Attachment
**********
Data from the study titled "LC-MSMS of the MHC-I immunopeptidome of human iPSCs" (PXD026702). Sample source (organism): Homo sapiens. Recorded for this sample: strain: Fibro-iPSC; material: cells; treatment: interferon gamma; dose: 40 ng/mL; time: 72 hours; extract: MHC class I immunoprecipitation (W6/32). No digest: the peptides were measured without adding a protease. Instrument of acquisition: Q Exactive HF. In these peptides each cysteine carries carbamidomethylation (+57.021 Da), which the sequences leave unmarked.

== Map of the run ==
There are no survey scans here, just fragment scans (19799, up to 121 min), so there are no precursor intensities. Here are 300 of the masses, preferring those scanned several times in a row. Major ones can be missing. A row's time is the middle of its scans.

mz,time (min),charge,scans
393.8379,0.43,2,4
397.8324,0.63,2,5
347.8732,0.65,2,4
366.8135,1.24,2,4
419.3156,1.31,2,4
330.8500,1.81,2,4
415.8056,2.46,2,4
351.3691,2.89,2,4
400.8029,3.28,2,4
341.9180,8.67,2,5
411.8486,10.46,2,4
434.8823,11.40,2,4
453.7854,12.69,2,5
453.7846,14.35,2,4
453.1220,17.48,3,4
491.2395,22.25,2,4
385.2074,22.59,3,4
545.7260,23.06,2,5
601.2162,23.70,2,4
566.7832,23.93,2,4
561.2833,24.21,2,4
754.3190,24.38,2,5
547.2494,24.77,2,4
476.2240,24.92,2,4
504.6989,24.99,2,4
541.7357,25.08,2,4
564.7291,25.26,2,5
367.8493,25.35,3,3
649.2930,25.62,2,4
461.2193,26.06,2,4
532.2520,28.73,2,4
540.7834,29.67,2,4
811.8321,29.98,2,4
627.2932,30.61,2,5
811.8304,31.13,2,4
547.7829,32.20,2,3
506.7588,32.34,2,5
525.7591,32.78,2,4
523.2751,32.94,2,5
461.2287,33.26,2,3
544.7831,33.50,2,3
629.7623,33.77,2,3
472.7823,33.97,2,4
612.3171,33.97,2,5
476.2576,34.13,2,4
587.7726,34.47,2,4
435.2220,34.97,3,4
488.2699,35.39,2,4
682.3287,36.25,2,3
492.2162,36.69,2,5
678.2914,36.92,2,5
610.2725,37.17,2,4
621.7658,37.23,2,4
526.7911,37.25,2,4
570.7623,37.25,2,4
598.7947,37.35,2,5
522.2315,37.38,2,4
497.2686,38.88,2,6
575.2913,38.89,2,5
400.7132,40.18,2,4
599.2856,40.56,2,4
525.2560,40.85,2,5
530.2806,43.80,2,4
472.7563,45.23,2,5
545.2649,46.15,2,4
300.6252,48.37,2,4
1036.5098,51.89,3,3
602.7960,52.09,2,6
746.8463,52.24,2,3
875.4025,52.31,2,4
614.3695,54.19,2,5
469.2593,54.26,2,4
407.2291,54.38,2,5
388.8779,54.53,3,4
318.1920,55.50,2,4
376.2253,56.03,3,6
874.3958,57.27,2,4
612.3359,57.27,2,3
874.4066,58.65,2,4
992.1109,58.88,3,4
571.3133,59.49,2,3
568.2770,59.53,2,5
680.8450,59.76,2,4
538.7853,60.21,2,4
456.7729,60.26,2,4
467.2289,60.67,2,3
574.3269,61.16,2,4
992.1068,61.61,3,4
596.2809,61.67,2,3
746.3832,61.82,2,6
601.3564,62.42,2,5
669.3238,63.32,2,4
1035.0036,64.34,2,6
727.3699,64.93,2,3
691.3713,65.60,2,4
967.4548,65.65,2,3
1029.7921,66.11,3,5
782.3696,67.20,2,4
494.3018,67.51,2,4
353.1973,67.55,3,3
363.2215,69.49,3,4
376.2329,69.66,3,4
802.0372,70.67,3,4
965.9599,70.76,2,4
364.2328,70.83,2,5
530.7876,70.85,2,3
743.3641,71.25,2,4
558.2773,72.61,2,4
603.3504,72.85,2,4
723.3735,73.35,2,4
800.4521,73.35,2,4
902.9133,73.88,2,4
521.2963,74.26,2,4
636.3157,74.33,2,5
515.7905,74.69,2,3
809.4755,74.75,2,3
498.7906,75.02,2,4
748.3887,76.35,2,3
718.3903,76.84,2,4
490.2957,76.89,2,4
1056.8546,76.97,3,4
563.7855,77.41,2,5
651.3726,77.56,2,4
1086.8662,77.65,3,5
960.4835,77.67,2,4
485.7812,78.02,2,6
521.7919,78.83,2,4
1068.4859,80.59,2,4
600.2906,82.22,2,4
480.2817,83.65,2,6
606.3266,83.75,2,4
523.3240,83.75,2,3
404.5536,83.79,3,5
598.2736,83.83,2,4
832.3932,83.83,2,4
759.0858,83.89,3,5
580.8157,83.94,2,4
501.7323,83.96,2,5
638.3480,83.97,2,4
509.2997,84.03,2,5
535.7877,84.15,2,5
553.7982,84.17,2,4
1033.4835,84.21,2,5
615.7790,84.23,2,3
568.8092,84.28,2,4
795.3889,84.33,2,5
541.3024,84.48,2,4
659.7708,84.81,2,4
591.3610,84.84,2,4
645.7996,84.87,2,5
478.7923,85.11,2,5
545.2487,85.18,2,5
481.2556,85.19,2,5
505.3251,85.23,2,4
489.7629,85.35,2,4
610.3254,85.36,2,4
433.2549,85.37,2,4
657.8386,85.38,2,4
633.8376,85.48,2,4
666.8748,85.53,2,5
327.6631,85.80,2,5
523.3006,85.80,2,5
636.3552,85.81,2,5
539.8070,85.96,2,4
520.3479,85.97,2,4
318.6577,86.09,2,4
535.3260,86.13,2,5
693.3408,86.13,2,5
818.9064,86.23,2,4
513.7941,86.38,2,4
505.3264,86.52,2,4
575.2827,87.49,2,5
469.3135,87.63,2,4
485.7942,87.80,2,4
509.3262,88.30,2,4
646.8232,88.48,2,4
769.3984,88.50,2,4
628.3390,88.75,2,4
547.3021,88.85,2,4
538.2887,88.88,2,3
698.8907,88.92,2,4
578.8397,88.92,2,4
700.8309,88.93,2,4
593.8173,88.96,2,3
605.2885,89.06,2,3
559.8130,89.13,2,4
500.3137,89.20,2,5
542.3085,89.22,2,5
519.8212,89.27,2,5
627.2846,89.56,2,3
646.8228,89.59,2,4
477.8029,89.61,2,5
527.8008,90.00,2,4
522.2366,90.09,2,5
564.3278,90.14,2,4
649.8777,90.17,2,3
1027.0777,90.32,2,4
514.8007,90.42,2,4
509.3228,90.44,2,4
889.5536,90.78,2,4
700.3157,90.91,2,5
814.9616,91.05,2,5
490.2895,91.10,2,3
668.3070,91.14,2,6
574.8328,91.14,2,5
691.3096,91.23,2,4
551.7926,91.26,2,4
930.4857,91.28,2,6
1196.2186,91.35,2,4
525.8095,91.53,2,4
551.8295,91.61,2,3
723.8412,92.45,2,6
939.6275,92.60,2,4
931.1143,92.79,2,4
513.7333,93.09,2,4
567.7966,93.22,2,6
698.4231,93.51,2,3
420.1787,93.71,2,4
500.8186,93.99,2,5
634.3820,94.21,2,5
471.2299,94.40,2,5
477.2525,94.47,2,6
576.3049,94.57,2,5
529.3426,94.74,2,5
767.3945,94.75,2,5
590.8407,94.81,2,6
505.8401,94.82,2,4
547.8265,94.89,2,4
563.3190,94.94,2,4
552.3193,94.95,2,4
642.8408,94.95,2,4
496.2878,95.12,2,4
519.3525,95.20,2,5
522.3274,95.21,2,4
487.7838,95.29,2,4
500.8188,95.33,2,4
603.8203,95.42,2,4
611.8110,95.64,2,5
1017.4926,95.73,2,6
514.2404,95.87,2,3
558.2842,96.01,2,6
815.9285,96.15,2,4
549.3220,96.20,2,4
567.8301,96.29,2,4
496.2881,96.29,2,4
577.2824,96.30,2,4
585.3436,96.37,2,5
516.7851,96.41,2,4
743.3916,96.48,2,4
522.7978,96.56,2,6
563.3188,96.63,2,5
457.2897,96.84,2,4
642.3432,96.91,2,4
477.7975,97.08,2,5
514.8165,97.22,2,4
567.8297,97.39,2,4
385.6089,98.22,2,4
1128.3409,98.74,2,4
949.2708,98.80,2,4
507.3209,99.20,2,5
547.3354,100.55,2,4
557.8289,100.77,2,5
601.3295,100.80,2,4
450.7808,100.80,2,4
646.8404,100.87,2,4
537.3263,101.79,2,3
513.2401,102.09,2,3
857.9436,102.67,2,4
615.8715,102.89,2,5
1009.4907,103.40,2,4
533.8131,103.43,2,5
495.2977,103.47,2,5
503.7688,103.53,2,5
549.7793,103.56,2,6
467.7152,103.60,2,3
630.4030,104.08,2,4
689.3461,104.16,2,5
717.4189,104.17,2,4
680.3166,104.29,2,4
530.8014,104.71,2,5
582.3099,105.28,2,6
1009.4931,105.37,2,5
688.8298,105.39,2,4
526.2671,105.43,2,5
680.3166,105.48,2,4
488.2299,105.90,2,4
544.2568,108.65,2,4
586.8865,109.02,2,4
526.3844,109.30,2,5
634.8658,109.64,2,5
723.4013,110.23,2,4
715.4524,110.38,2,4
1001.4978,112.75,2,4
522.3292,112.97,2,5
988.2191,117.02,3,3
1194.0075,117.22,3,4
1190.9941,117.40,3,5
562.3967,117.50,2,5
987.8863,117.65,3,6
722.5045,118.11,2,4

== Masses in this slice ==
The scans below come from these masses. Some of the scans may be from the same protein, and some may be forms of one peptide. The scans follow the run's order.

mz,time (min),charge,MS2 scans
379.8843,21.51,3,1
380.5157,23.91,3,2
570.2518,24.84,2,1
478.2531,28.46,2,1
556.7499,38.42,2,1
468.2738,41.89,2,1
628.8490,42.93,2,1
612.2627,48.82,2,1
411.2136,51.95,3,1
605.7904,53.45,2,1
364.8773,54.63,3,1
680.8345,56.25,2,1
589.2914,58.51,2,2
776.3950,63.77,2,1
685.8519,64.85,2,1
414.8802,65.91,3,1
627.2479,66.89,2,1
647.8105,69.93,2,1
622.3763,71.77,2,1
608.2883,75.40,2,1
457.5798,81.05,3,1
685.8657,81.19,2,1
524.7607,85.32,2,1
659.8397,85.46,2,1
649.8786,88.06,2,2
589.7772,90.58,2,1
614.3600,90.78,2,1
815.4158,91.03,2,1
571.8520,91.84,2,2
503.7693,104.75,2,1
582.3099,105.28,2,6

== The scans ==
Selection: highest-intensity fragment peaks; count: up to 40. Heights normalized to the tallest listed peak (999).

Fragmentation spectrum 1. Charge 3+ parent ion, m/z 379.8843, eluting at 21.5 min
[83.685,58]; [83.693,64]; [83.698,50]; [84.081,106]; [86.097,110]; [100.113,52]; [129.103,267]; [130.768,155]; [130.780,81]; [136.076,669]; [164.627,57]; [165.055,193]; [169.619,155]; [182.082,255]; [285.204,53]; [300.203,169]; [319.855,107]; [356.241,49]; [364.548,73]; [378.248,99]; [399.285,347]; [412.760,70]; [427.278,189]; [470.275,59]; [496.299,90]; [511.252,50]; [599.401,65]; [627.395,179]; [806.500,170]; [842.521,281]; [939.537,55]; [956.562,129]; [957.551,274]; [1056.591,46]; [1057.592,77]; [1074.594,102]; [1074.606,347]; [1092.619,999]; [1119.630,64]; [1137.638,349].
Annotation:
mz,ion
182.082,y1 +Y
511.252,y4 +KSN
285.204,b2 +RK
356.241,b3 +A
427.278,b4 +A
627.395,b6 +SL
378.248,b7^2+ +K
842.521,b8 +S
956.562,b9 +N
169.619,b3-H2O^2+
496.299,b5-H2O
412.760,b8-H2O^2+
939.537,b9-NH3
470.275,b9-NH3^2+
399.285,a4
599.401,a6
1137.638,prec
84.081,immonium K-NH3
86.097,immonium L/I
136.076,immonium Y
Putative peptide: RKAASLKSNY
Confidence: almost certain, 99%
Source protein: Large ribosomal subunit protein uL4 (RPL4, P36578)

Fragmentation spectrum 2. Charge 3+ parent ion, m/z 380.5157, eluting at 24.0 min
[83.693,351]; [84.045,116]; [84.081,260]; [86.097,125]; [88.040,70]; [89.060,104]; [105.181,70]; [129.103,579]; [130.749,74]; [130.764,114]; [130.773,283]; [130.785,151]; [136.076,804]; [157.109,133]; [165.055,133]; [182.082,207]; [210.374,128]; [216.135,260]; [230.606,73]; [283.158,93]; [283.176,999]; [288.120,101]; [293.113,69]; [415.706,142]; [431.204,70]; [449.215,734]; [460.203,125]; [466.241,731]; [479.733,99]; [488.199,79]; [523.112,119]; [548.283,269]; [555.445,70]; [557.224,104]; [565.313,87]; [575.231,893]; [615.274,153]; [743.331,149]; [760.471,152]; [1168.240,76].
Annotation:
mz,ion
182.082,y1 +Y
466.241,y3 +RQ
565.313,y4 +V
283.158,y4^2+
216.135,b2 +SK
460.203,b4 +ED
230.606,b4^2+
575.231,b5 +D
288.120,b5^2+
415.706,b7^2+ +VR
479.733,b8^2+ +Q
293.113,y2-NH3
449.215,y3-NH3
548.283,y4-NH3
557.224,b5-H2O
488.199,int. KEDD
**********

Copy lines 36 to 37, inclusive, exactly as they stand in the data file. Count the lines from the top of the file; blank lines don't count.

540.7834,29.67,2,4
811.8321,29.98,2,4